“I feel as if I have survived the storm. However, with MS, there is no rebuilding of what once was. The memories are intact, but they are only thoughts associated with the past, I cannot return to the way things were. I needed a ‘rehab of the mind and soul.’ I needed to discover the ability to show love to anyone who was willing to help me. This was the first step in admitting that no one was to blame. This step, this first step, is a mind-altering experience. It is a revelation that enabled me to move toward the light in my head. Society cherishes the idea of the underdog climbing from the depths of despair to the heights of success. In movies, we embrace the concept of what the human spirit can achieve, or we witness the bravery of a hero to accept what the human condition can endure.”
“I do not know how to swim. When I was a kid, I was in the water at Coney Island in Brooklyn. I went in up to my neck. The tide took me out a few inches. I slipped and went under. I attempted to swim and yell for help, but to no avail. I fatigued. I went under for what seemed to be an eternity. I couldn’t breathe. I was drowning. My lungs were killing me. I was swallowing water. I came to the stark realization that I was going to die. At that point, I said good-bye to my mom, my dad and my brother. The very, very last thing I said was, ‘God, please let somebody grab me.’ No sooner did I finish saying the word ‘me,’ I felt a hand grab my wrist, and pulled me out. A man grabs me by the arms and started shaking me while shouting, ‘Are you OK kid? Are you OK?’ I was coughing up water. I thanked him a ‘million-bazillion’ times and walked back to the beach.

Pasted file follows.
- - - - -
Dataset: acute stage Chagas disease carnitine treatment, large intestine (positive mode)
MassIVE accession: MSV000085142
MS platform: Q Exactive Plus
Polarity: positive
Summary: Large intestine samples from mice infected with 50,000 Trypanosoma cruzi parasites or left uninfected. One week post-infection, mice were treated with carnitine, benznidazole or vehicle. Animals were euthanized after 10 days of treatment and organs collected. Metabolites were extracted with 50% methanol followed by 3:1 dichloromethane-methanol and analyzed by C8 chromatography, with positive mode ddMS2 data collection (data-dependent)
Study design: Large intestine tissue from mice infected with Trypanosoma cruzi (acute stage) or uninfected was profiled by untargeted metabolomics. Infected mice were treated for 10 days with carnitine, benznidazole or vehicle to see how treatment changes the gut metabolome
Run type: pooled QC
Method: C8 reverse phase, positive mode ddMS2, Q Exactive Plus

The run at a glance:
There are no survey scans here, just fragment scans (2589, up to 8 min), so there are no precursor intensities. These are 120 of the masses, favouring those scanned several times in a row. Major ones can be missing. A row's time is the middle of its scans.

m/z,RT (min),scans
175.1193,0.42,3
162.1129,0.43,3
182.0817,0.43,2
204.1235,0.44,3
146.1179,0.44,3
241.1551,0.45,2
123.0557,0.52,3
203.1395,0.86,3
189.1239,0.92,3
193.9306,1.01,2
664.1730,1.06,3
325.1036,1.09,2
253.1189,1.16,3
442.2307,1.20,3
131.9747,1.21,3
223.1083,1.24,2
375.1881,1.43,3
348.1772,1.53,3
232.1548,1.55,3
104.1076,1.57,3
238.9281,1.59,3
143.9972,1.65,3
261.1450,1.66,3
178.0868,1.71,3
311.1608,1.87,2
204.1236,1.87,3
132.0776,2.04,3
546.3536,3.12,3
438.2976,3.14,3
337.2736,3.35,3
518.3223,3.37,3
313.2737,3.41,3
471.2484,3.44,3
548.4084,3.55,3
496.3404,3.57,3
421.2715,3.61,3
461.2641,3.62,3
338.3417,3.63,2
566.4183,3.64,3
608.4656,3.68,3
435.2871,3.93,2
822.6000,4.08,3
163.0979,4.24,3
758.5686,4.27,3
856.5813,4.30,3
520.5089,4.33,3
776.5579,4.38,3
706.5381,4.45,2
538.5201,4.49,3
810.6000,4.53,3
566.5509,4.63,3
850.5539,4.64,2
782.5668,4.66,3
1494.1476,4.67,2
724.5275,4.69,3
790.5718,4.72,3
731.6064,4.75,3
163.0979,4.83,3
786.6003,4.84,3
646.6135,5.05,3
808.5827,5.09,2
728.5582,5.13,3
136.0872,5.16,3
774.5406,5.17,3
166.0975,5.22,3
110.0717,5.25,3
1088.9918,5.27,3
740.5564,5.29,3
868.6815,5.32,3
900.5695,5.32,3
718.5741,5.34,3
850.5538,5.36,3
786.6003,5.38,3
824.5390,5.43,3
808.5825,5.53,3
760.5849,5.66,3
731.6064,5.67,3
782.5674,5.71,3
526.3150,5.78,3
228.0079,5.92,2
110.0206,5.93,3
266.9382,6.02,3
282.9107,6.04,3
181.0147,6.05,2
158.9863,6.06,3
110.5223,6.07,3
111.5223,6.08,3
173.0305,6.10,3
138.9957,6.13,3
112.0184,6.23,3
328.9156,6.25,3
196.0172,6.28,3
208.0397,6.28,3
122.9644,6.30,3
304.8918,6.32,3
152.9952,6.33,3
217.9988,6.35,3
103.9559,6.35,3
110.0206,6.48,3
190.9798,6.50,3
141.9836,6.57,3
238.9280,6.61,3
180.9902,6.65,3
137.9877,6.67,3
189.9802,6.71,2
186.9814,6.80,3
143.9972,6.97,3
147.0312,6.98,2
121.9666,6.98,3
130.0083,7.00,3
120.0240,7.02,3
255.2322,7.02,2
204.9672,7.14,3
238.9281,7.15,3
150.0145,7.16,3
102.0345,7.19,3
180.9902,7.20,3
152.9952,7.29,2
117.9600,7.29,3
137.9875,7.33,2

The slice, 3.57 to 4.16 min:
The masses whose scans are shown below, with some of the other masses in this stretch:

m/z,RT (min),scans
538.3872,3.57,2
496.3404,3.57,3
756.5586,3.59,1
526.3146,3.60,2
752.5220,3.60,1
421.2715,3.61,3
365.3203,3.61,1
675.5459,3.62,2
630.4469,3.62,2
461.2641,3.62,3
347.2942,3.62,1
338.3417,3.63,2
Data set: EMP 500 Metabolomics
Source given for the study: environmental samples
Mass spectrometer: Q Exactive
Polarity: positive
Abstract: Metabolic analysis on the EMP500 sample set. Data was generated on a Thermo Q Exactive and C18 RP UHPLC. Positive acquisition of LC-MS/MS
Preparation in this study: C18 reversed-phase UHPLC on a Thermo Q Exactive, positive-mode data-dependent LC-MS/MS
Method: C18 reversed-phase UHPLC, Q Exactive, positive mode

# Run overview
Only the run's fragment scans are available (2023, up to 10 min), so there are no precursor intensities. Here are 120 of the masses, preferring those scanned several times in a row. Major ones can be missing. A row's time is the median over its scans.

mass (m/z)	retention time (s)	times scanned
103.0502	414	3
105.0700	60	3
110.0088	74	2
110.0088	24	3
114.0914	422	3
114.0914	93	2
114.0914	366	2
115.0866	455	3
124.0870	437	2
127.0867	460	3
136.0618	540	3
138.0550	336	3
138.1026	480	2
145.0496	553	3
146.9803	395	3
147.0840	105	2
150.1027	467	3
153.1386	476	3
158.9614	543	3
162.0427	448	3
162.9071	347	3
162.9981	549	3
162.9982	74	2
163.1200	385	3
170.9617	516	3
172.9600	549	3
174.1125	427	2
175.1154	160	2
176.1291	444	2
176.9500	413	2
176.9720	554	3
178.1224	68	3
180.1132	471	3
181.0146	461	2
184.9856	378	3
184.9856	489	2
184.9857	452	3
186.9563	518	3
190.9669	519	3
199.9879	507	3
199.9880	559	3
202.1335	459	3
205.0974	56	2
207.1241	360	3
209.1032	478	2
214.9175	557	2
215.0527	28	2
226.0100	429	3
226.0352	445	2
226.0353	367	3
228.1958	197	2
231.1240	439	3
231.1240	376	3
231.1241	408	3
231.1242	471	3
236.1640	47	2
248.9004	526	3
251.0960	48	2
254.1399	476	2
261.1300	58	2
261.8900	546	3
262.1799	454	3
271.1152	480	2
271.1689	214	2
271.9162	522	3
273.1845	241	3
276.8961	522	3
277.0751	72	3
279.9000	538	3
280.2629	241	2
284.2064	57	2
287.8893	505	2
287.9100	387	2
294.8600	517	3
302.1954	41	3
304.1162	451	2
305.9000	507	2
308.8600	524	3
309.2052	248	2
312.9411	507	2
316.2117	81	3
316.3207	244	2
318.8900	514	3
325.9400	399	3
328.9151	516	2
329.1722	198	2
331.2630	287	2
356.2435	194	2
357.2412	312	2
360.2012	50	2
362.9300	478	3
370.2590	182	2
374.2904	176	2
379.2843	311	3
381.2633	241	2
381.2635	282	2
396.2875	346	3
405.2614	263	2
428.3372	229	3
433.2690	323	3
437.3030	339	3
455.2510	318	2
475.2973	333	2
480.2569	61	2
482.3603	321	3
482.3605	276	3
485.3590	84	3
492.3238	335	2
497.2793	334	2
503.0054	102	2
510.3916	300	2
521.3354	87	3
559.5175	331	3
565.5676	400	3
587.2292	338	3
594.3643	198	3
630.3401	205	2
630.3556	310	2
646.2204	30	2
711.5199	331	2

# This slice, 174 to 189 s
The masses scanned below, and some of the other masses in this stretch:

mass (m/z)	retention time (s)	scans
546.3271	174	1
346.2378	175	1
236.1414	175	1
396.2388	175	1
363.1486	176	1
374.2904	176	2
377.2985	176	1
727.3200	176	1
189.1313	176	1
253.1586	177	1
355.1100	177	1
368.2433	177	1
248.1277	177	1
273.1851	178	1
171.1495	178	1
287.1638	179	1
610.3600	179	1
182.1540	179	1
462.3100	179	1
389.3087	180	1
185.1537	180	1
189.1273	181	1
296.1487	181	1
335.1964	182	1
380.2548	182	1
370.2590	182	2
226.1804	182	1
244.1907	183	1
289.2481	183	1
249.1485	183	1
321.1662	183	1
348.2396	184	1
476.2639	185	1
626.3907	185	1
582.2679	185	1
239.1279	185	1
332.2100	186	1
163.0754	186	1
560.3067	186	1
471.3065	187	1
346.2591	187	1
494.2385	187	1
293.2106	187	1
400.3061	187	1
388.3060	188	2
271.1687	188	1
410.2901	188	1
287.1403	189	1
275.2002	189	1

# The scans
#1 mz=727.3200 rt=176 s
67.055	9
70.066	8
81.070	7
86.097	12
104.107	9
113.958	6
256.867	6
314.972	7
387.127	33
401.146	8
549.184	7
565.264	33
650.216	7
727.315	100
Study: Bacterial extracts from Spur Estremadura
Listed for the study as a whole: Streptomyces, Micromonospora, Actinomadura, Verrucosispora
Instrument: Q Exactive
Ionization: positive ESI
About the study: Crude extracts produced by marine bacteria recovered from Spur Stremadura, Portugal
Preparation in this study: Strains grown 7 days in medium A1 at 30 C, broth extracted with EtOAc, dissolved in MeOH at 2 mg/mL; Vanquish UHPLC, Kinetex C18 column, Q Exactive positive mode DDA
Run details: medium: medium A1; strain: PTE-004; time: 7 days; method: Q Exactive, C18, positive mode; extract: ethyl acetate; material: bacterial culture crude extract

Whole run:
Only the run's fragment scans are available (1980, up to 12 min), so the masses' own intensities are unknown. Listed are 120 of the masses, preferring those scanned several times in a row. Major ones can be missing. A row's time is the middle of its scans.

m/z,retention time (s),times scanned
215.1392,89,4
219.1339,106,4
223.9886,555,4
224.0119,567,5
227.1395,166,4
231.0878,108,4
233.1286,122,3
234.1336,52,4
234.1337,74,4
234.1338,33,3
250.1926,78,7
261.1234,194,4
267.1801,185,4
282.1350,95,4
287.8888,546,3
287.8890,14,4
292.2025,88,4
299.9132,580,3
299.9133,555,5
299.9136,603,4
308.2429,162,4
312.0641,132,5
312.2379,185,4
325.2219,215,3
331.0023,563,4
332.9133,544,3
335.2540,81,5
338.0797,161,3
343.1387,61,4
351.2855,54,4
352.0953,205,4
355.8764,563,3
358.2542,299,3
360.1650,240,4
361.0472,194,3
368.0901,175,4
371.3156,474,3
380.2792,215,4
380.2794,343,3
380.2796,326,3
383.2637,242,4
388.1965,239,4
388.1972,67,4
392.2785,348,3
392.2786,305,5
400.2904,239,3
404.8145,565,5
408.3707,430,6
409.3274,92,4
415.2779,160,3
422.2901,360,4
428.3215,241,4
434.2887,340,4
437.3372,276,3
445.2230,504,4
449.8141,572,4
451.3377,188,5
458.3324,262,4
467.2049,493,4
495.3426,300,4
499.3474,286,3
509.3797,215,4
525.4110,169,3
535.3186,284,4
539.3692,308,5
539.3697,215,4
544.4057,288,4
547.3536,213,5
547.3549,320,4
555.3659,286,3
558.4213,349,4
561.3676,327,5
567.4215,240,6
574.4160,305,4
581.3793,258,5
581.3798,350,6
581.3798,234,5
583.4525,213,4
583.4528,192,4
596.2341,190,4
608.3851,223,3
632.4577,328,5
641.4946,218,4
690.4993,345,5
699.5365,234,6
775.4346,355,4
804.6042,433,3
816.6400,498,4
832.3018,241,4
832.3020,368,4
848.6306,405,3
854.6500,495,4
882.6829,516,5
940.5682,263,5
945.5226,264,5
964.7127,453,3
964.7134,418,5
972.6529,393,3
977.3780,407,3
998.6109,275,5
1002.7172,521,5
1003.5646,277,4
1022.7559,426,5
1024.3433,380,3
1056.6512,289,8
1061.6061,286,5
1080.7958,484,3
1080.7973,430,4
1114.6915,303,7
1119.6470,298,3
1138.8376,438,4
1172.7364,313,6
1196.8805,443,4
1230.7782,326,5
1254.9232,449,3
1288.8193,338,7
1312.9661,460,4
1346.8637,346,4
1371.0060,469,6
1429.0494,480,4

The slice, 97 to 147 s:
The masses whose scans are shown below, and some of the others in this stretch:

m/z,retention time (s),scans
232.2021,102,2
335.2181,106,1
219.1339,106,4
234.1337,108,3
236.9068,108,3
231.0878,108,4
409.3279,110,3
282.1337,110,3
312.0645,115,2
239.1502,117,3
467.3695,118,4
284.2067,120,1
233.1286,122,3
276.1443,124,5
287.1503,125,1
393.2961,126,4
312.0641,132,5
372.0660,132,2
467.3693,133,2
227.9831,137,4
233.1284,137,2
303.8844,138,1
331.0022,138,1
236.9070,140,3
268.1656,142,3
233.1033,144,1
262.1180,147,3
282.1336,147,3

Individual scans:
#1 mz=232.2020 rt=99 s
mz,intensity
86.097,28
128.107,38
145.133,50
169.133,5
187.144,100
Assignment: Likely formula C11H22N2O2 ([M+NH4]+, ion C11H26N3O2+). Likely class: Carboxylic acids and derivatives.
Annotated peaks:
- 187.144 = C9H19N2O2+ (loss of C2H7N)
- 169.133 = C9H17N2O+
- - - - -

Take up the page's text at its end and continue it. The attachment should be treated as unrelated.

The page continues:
“I didn’t know it at the time, but God enabled that man to save me so that I may live and fulfill my ‘assigned station in life.’ Saving my life was HIS station in life. I firmly believe that my station is to live with MS and pay it forward.
“Years later, at the height of my anger with God, that incident came to mind and I went right back to that day. That was my defining moment … that’s why I’m here. This is where God wants me to be. The faith I found was not something I learned because of my situation. Rather, it was something hidden deep within myself that found a place to grow when most needed. … A seed was planted inside me as a young boy and I thank my parents for sharing their faith with me. I go to the Adoration Chapel as much as I can. I sit there and always say thank you … thank you for all You’ve done for me. Thank you for my wife, for my kids, my family and the people around me, and even for MS. I jokingly say to the Lord, ‘If this is where You want me, I hope I’m doing a pretty good job!'”
“My mission is to give people hope by teaching them how to face a physical challenge. This is done not only with the hope of overcoming any obstacle that life throws your way, but also with the understanding that you do not have to do it alone. You can become a part of something much larger than yourself. You can tell your story and give someone else the same hope which will enable them to conquer their struggles and tell their stories.”
Tony went from the depths of despair to build a life, raise a family, and become an inspiration to countless others in spite of the limitations that he once thought would be insurmountable. His witness shows that all life, regardless of challenge, is powerful, sacred and beautiful.
He lives near the Jersey Shore. He also writes a column entitled Let’s Hear Your Story (LHYS) for TAPinto.net. He collects stories that highlight people who have endured and survived incredible challenges.
Tony does public speaking, focusing upon surviving physical challenges as well as peer counseling.